#TumpukDiTengah: Conscientious Indonesian netizens join movement to stack used plates in restaurants to help wait staff

Photo: Twitter/@edwardsuhadi
Photo: Twitter/@edwardsuhadi

Diners leaving dirty dishes scattered across their tables is the norm in Indonesian restaurants and food courts, justified by the expectation that the wait staff is employed to clean up after their mess (it’s a habit that has been, embarrassingly, exported by Indonesian tourists abroad to places like notoriously clean Tokyo).

To employ a phrase often used by President Joko Widodo, it would take a “mental revolution” to make Indonesians more respectful towards wait staff and cleaners, as well as other restaurant patrons who may use their table afterwards. And that’s what some conscientious Indonesian netizens are aiming for with the recent popularization of the hashtag #TumpukDiTengah.

The hashtag translates to “stack them in the middle”. It’s an online campaign that was started by creative agency Ceritera.id founder Edward Suhadi appealing to others to do the effortless task of, at the very least, stacking their used plates in the middle of their table to make it easier for the wait staff to take the plates away and clean the table for the next user.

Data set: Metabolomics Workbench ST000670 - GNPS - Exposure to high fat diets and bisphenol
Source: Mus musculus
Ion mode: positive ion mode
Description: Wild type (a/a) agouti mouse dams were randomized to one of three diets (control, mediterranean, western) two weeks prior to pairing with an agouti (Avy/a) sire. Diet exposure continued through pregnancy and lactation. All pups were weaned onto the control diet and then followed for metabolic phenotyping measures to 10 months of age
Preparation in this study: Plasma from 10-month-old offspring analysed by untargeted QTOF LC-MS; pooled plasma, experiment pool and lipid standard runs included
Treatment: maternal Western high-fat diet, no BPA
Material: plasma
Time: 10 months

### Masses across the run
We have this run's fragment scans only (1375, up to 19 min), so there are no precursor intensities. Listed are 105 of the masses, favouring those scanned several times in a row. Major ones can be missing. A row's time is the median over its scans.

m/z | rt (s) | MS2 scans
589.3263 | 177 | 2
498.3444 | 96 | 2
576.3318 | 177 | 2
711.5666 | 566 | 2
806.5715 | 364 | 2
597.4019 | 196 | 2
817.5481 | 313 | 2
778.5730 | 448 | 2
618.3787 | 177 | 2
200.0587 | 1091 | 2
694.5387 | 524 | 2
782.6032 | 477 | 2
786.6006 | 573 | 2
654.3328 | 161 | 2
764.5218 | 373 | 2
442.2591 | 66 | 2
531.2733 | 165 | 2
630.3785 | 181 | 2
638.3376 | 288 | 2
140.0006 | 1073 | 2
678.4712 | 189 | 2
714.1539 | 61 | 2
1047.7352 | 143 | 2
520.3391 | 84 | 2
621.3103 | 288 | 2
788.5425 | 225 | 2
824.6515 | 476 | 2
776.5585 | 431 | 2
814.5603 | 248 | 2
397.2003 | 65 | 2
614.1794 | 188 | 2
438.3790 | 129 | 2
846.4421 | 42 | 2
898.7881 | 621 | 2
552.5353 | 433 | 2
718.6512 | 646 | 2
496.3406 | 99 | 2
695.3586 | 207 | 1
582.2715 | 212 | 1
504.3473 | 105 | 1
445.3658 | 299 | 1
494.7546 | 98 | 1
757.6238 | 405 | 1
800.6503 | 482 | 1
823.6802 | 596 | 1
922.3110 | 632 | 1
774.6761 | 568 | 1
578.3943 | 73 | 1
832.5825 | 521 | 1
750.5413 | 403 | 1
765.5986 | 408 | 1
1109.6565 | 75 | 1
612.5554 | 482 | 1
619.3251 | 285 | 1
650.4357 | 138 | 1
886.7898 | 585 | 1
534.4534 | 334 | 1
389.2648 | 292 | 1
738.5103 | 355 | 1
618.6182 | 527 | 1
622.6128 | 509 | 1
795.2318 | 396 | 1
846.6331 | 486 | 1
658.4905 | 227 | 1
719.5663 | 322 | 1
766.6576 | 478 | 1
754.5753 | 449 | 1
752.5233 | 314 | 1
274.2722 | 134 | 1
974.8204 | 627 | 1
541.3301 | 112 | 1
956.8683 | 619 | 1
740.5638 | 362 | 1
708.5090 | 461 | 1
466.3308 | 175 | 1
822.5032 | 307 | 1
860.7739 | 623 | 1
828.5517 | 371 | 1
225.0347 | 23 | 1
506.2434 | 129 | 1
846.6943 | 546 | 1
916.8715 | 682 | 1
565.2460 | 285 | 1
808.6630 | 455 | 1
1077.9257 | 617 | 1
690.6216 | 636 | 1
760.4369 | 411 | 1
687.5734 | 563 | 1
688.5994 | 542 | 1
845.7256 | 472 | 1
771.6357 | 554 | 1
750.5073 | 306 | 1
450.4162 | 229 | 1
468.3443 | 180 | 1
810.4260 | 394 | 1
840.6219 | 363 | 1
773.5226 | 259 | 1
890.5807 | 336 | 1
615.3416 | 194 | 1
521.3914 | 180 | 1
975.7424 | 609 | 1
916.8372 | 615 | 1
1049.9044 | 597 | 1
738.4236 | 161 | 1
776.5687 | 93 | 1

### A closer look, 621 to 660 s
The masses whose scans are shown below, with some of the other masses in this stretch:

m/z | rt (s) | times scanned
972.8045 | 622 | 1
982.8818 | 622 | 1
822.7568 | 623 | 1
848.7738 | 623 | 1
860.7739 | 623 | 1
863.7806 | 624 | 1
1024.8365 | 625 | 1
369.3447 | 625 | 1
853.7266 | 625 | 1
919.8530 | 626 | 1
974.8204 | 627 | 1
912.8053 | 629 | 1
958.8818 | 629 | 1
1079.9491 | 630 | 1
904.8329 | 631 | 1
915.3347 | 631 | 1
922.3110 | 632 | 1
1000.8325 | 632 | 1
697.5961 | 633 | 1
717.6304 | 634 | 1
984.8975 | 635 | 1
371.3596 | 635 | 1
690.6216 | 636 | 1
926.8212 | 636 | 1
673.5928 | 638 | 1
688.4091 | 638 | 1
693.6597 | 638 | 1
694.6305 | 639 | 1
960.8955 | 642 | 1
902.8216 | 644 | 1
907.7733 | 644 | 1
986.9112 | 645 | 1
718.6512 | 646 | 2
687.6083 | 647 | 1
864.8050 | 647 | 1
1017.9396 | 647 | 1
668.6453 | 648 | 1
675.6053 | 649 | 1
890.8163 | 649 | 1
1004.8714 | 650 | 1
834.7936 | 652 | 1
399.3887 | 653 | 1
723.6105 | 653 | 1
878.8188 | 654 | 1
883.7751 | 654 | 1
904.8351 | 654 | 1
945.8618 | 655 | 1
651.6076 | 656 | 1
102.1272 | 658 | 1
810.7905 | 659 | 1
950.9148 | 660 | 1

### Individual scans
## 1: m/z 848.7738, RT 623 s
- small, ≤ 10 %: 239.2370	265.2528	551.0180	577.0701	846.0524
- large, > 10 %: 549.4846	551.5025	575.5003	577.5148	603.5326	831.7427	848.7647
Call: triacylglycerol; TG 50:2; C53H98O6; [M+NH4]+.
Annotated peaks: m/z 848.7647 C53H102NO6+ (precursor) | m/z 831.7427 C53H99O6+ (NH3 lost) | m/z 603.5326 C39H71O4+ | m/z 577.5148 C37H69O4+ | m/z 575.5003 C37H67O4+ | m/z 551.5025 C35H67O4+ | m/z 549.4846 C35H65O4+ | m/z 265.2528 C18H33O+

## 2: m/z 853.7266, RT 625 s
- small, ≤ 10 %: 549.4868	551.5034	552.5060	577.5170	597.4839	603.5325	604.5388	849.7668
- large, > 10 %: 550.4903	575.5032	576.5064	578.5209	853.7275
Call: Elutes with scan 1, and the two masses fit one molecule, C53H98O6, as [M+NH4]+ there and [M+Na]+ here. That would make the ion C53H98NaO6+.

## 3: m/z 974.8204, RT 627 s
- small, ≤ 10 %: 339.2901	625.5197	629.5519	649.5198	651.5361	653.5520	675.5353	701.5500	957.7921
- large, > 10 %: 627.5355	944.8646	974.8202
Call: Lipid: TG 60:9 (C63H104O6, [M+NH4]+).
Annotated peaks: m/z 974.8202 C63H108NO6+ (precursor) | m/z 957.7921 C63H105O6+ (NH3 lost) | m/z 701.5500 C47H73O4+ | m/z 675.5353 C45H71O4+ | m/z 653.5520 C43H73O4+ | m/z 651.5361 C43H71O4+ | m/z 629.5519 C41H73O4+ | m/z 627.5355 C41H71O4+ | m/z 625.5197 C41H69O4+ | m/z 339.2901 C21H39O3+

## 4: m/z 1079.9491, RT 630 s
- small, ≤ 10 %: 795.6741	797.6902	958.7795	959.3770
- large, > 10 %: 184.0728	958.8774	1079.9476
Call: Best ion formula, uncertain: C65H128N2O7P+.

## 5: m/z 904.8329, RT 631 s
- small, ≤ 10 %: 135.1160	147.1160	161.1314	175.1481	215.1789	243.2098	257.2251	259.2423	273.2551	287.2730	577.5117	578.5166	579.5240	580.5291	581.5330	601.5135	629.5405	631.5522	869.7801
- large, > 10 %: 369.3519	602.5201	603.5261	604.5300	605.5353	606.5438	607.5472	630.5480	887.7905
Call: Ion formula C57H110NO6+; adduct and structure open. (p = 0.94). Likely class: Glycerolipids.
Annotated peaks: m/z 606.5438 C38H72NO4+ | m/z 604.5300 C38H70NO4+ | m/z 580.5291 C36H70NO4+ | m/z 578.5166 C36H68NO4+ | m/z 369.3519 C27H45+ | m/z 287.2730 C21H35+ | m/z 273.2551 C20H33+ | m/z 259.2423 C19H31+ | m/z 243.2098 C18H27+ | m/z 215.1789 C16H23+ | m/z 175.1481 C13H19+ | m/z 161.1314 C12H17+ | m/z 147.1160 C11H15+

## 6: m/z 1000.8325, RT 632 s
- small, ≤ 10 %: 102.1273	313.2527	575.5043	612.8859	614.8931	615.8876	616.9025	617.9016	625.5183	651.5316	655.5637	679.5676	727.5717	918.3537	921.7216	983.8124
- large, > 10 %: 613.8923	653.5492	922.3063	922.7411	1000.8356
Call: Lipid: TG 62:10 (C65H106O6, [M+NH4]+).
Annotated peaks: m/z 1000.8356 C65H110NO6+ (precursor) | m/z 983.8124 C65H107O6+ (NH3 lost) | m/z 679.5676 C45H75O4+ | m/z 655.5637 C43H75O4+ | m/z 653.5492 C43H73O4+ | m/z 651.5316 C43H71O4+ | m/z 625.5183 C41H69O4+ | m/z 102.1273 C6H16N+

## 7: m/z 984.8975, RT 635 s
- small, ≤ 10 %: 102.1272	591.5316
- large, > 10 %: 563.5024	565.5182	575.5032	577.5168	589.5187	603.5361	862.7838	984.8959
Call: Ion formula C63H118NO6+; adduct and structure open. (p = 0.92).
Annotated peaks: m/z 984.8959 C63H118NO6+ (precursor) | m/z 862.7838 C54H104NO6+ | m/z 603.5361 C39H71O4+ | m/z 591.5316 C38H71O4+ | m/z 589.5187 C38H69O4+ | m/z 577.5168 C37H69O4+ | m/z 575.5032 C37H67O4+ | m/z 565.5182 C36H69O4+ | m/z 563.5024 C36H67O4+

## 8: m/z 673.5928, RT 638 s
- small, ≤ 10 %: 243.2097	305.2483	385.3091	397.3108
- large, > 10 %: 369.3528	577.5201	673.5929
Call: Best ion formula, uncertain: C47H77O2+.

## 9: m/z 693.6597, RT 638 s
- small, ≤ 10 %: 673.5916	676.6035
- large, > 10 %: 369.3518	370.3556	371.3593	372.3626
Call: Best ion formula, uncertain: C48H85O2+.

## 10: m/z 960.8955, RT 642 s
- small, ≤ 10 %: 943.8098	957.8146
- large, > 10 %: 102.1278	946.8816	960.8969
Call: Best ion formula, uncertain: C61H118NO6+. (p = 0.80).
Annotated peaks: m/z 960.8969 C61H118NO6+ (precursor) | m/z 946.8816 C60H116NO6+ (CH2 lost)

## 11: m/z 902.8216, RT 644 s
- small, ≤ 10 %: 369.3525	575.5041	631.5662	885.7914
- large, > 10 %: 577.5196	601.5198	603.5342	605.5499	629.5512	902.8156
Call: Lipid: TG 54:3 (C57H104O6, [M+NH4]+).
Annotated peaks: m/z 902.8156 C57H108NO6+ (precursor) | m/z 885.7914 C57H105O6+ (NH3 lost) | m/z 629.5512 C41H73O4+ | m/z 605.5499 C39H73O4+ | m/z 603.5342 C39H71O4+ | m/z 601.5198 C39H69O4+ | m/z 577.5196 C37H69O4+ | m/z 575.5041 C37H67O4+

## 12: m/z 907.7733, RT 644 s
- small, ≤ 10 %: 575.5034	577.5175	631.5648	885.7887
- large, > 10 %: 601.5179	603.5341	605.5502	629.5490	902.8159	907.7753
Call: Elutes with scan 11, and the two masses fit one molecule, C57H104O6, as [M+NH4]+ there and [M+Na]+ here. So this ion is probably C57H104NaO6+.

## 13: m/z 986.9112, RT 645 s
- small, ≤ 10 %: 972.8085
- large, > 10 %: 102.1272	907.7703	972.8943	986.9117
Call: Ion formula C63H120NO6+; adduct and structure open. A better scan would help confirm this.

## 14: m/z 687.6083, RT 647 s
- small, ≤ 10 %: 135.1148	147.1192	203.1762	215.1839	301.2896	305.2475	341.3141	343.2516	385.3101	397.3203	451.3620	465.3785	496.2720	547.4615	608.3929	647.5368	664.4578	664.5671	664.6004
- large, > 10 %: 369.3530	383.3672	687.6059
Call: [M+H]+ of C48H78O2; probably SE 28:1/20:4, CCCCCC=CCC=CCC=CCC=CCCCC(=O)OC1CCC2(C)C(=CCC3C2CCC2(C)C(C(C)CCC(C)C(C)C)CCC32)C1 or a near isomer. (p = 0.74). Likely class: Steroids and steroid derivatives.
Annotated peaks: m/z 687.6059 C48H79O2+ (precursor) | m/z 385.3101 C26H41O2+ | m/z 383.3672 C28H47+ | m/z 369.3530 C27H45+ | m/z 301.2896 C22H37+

Over the weekend, the campaign picked up some steam as netizens posted their own #TumpukDiTengah photos.


Speaking to Coconuts today, Edward said stacking plates at the end of meals is a habit that was instilled in him by his mother since childhood. At work, Edward realized that his habit rubbed off on his coworkers, who also stacked their plates after every meal. This gave him the idea to spread the habit into a larger scope with the help of social media.

“I feel a lot of empathy towards the working class. Life as it is, we might not be able to do great/life-changing things all the time. But we can make life easier for [the waiters], even if just a little bit,” he said.

Despite already getting thousands of retweets, the campaign is not immune to cynicism from some.

“Deep inside people want to do good. It’s just they don’t want to be the weird guy who’s doing it for the first time. That’s why I get so many responses like, ‘might as well take the plates to the kitchen’; ‘that’s your server mentality’; ‘why don’t you wash the plates while you’re at it?’; ‘but we’ve already paid service tax’,” Edward said.

“But that’s okay. This thing here is not about judging people. Some of us are better handling judgement – so just shut up, put on a smile, and just stack the damn plates. And someday, when the weird thing has become the norm, the judgment will stop.”

Edward added that #TumpukDiTengah is just the beginning of a very long campaign to raise awareness for this particular aspect of restaurant etiquette in Indonesia. He’s hoping that influencers and celebs will jump on board to boost the campaign, as well as releasing more videos and social media posts to raise awareness, so that in the future there will no longer be a need for hashtags to get people to realize that making others’ lives easier is a fan-stack-tic habit.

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